Lung cancer, which is responsible for more than 145,000 deaths per year, is the most fatal type of cancer in the US. The US Preventive Services Task Force (USPSTF) proposed new guidelines on 7 July for the screening of lung cancer. The USPSTF estimates that with the newly expanded criteria, 15 million Americans will be considered eligible for screening, nearly double the current number.
The guidelines, last updated in 2014, would now lower the screening age of current or former smokers from 55 to 50 years up until age 80 years, and reduce the one-pack a day smoking history requirement from 30 to 20 years. The draft proposal comes in response to new research that shows high-risk smokers between the ages of 50 and 80 are just as likely to benefit from screenings as older smokers. If the proposed guidelines are accepted, the new eligibility criteria will likely drive a significant increase in new lung cancer cases.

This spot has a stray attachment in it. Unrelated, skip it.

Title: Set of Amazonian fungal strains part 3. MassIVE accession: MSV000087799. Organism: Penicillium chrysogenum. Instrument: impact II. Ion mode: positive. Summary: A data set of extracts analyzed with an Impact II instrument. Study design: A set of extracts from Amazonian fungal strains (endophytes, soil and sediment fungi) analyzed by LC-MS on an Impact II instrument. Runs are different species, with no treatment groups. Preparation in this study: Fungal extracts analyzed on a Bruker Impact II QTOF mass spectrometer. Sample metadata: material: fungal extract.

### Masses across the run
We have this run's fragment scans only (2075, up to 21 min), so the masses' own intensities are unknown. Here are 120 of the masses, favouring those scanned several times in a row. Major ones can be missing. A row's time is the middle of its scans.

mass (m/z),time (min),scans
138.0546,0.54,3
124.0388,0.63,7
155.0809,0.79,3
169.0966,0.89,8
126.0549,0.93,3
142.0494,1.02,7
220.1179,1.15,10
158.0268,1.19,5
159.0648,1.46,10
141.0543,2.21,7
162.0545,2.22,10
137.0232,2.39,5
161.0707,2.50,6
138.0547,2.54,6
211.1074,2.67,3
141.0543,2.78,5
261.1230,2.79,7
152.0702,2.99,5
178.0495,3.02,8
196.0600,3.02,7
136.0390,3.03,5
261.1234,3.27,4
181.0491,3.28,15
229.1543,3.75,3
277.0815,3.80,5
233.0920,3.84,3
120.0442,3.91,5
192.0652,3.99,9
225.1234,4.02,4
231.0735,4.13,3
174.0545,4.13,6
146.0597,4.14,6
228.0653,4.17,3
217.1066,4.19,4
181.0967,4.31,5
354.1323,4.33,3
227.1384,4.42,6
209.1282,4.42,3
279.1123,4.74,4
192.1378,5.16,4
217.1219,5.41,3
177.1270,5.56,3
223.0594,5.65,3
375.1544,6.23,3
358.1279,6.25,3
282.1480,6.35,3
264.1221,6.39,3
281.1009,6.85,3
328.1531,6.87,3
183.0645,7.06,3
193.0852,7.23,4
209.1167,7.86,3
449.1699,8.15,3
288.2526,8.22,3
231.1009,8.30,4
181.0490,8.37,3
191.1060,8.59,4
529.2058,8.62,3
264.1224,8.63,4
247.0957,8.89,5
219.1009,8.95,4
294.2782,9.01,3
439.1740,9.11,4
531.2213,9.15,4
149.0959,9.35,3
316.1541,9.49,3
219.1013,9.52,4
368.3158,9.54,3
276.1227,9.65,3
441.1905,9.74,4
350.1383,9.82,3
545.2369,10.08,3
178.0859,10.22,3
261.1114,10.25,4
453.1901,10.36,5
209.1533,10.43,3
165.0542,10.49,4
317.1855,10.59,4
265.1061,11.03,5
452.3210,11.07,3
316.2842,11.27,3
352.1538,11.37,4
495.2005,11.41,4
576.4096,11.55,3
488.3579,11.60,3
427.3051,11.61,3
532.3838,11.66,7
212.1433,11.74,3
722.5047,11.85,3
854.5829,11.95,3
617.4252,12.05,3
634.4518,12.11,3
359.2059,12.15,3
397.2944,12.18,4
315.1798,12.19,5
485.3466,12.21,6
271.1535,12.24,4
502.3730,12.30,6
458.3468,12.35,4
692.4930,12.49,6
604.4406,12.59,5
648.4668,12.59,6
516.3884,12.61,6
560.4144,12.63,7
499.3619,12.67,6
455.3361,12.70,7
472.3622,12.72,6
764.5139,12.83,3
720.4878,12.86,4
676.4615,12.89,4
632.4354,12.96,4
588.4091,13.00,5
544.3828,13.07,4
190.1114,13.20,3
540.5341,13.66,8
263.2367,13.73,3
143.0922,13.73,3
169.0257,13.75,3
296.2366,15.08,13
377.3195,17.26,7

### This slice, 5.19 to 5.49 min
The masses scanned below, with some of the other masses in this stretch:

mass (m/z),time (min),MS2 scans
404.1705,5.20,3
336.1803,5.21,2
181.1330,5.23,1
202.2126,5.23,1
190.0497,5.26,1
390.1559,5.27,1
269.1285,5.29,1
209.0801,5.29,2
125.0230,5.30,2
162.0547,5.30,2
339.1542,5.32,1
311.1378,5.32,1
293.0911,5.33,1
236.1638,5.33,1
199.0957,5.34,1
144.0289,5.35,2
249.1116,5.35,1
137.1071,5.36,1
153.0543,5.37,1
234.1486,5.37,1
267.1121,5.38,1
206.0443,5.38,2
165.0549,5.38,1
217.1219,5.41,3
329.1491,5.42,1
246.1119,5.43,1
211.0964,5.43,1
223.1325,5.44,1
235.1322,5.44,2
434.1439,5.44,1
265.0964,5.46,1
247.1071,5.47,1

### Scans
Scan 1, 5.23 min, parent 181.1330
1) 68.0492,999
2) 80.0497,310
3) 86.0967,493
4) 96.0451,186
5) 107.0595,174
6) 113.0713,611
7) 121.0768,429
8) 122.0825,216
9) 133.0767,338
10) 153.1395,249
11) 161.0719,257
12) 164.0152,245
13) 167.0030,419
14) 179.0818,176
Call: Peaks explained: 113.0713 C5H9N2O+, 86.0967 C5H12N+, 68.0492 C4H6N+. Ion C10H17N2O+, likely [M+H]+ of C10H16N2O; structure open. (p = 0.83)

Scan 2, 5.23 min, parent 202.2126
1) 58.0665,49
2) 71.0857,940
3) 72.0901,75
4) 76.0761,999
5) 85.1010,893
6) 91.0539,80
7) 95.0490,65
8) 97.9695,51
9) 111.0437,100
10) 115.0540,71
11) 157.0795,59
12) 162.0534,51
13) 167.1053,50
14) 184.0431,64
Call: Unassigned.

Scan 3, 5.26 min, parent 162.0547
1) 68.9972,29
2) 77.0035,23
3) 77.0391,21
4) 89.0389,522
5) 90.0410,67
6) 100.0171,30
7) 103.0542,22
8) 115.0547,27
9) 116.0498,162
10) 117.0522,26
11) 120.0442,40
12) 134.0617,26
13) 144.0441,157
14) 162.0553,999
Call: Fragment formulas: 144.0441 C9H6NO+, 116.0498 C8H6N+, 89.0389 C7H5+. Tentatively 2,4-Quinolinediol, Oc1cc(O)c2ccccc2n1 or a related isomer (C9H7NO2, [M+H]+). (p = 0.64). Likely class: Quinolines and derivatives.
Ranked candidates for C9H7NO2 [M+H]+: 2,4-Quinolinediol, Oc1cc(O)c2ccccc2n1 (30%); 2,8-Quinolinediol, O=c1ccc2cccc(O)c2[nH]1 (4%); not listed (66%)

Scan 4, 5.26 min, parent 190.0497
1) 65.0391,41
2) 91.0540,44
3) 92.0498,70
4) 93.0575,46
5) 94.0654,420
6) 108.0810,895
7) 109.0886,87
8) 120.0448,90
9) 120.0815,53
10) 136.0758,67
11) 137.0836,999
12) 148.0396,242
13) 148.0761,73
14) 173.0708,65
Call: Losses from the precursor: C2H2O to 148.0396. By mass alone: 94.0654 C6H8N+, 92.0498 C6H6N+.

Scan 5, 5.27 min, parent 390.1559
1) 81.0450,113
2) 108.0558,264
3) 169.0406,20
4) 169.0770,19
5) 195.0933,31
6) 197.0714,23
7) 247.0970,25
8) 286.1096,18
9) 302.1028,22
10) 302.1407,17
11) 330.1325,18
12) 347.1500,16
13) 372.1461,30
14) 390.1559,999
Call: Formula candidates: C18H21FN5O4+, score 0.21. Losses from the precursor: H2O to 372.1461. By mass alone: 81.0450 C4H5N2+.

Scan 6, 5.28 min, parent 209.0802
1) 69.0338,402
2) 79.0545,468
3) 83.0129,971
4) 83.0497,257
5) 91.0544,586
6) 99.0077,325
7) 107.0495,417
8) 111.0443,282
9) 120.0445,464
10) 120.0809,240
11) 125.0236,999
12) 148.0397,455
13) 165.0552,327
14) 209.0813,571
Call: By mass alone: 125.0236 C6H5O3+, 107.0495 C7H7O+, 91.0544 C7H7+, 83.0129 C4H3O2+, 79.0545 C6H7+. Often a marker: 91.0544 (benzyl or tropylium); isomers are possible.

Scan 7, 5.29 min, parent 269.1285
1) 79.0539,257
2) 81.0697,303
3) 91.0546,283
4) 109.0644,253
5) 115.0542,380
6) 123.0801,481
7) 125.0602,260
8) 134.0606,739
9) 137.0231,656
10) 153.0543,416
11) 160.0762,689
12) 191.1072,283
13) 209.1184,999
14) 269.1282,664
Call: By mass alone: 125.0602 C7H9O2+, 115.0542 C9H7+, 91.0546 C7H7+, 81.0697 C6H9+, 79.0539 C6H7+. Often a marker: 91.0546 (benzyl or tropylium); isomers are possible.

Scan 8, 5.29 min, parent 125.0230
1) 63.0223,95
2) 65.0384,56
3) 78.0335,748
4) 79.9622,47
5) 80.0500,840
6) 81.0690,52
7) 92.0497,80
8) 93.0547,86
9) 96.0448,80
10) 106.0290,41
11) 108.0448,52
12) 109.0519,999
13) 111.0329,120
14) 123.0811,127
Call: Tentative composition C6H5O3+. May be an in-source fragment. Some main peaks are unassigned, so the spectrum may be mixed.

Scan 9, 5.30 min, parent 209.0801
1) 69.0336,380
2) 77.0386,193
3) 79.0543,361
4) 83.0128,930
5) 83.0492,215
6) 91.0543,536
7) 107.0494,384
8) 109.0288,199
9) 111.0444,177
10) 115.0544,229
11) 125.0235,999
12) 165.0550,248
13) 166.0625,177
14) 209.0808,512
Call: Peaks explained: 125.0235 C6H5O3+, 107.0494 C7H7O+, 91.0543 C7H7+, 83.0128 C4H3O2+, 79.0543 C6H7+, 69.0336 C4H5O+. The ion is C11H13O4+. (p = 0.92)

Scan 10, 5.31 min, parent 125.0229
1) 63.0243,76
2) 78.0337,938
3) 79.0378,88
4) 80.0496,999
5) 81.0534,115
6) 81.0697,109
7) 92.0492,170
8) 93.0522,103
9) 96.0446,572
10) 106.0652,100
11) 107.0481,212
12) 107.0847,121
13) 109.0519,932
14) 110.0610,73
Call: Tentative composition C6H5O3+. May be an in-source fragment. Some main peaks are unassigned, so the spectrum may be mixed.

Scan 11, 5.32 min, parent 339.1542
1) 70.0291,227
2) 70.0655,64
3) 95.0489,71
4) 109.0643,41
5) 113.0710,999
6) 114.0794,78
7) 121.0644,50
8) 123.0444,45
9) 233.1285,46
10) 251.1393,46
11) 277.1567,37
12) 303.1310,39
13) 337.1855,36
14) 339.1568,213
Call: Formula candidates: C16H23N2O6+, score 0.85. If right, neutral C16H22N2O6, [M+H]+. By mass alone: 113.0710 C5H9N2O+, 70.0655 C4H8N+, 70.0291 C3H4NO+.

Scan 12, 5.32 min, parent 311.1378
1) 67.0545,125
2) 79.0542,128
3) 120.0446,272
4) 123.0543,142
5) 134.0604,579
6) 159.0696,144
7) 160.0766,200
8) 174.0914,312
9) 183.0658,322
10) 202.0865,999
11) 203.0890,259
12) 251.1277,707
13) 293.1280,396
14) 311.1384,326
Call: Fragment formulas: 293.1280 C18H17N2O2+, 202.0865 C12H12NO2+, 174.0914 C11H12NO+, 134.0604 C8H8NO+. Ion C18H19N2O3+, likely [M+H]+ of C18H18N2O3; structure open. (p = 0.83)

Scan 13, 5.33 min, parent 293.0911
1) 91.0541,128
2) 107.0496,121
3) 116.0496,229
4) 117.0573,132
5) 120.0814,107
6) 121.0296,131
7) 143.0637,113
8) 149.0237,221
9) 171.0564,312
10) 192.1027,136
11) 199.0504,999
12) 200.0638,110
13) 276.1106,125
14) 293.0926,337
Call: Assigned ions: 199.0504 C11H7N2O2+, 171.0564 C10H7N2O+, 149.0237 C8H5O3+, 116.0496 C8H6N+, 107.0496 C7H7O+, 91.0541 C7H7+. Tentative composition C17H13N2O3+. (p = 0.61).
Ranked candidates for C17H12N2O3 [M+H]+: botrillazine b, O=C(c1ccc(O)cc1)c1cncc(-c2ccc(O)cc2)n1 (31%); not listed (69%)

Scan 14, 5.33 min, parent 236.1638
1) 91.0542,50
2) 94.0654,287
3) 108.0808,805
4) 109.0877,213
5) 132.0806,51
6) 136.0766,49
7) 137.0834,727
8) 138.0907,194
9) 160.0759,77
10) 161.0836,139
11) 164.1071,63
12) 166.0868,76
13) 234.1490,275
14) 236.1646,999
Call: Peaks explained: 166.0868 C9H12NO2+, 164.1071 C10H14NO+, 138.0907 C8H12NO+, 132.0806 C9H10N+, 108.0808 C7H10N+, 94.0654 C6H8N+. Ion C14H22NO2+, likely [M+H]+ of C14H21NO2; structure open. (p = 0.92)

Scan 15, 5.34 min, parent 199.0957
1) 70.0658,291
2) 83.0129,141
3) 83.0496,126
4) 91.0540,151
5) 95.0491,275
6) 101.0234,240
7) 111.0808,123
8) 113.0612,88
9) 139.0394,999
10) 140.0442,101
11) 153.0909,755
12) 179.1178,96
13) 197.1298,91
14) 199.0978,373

According to the most recent data from the US National Cancer Institute’s Surveillance, Epidemiology, and End Results Program (SEER), in 2017, over 215,000 new cases of lung cancer were diagnosed. With smoking and age being the two biggest risk factors of lung cancer, changes to these aspects of the screening process will impact lung cancer epidemiology over the next five years. Based on preliminary forecast data, GlobalData epidemiologists predict that the diagnosed incidence of the two main types of lung cancer, non-small cell lung cancer and small cell lung cancer, will likely surpass the current 2025 estimates should the new screening guidelines take effect (as shown in Figure 1). Ultimately, casting a wider net to the at-risk population will result in an increase in case identification, earlier disease detection, improved lung cancer health outcomes, and a more accurate picture of the burden of lung cancer in the US.
Figure 1: US, Diagnosed Incidence of Lung Cancer, Both Sexes, Ages ≥18 Years (Cases per 100,000 Population)
Notes: NSCLC = non-small cell lung cancer; SCLC = small cell lung cancer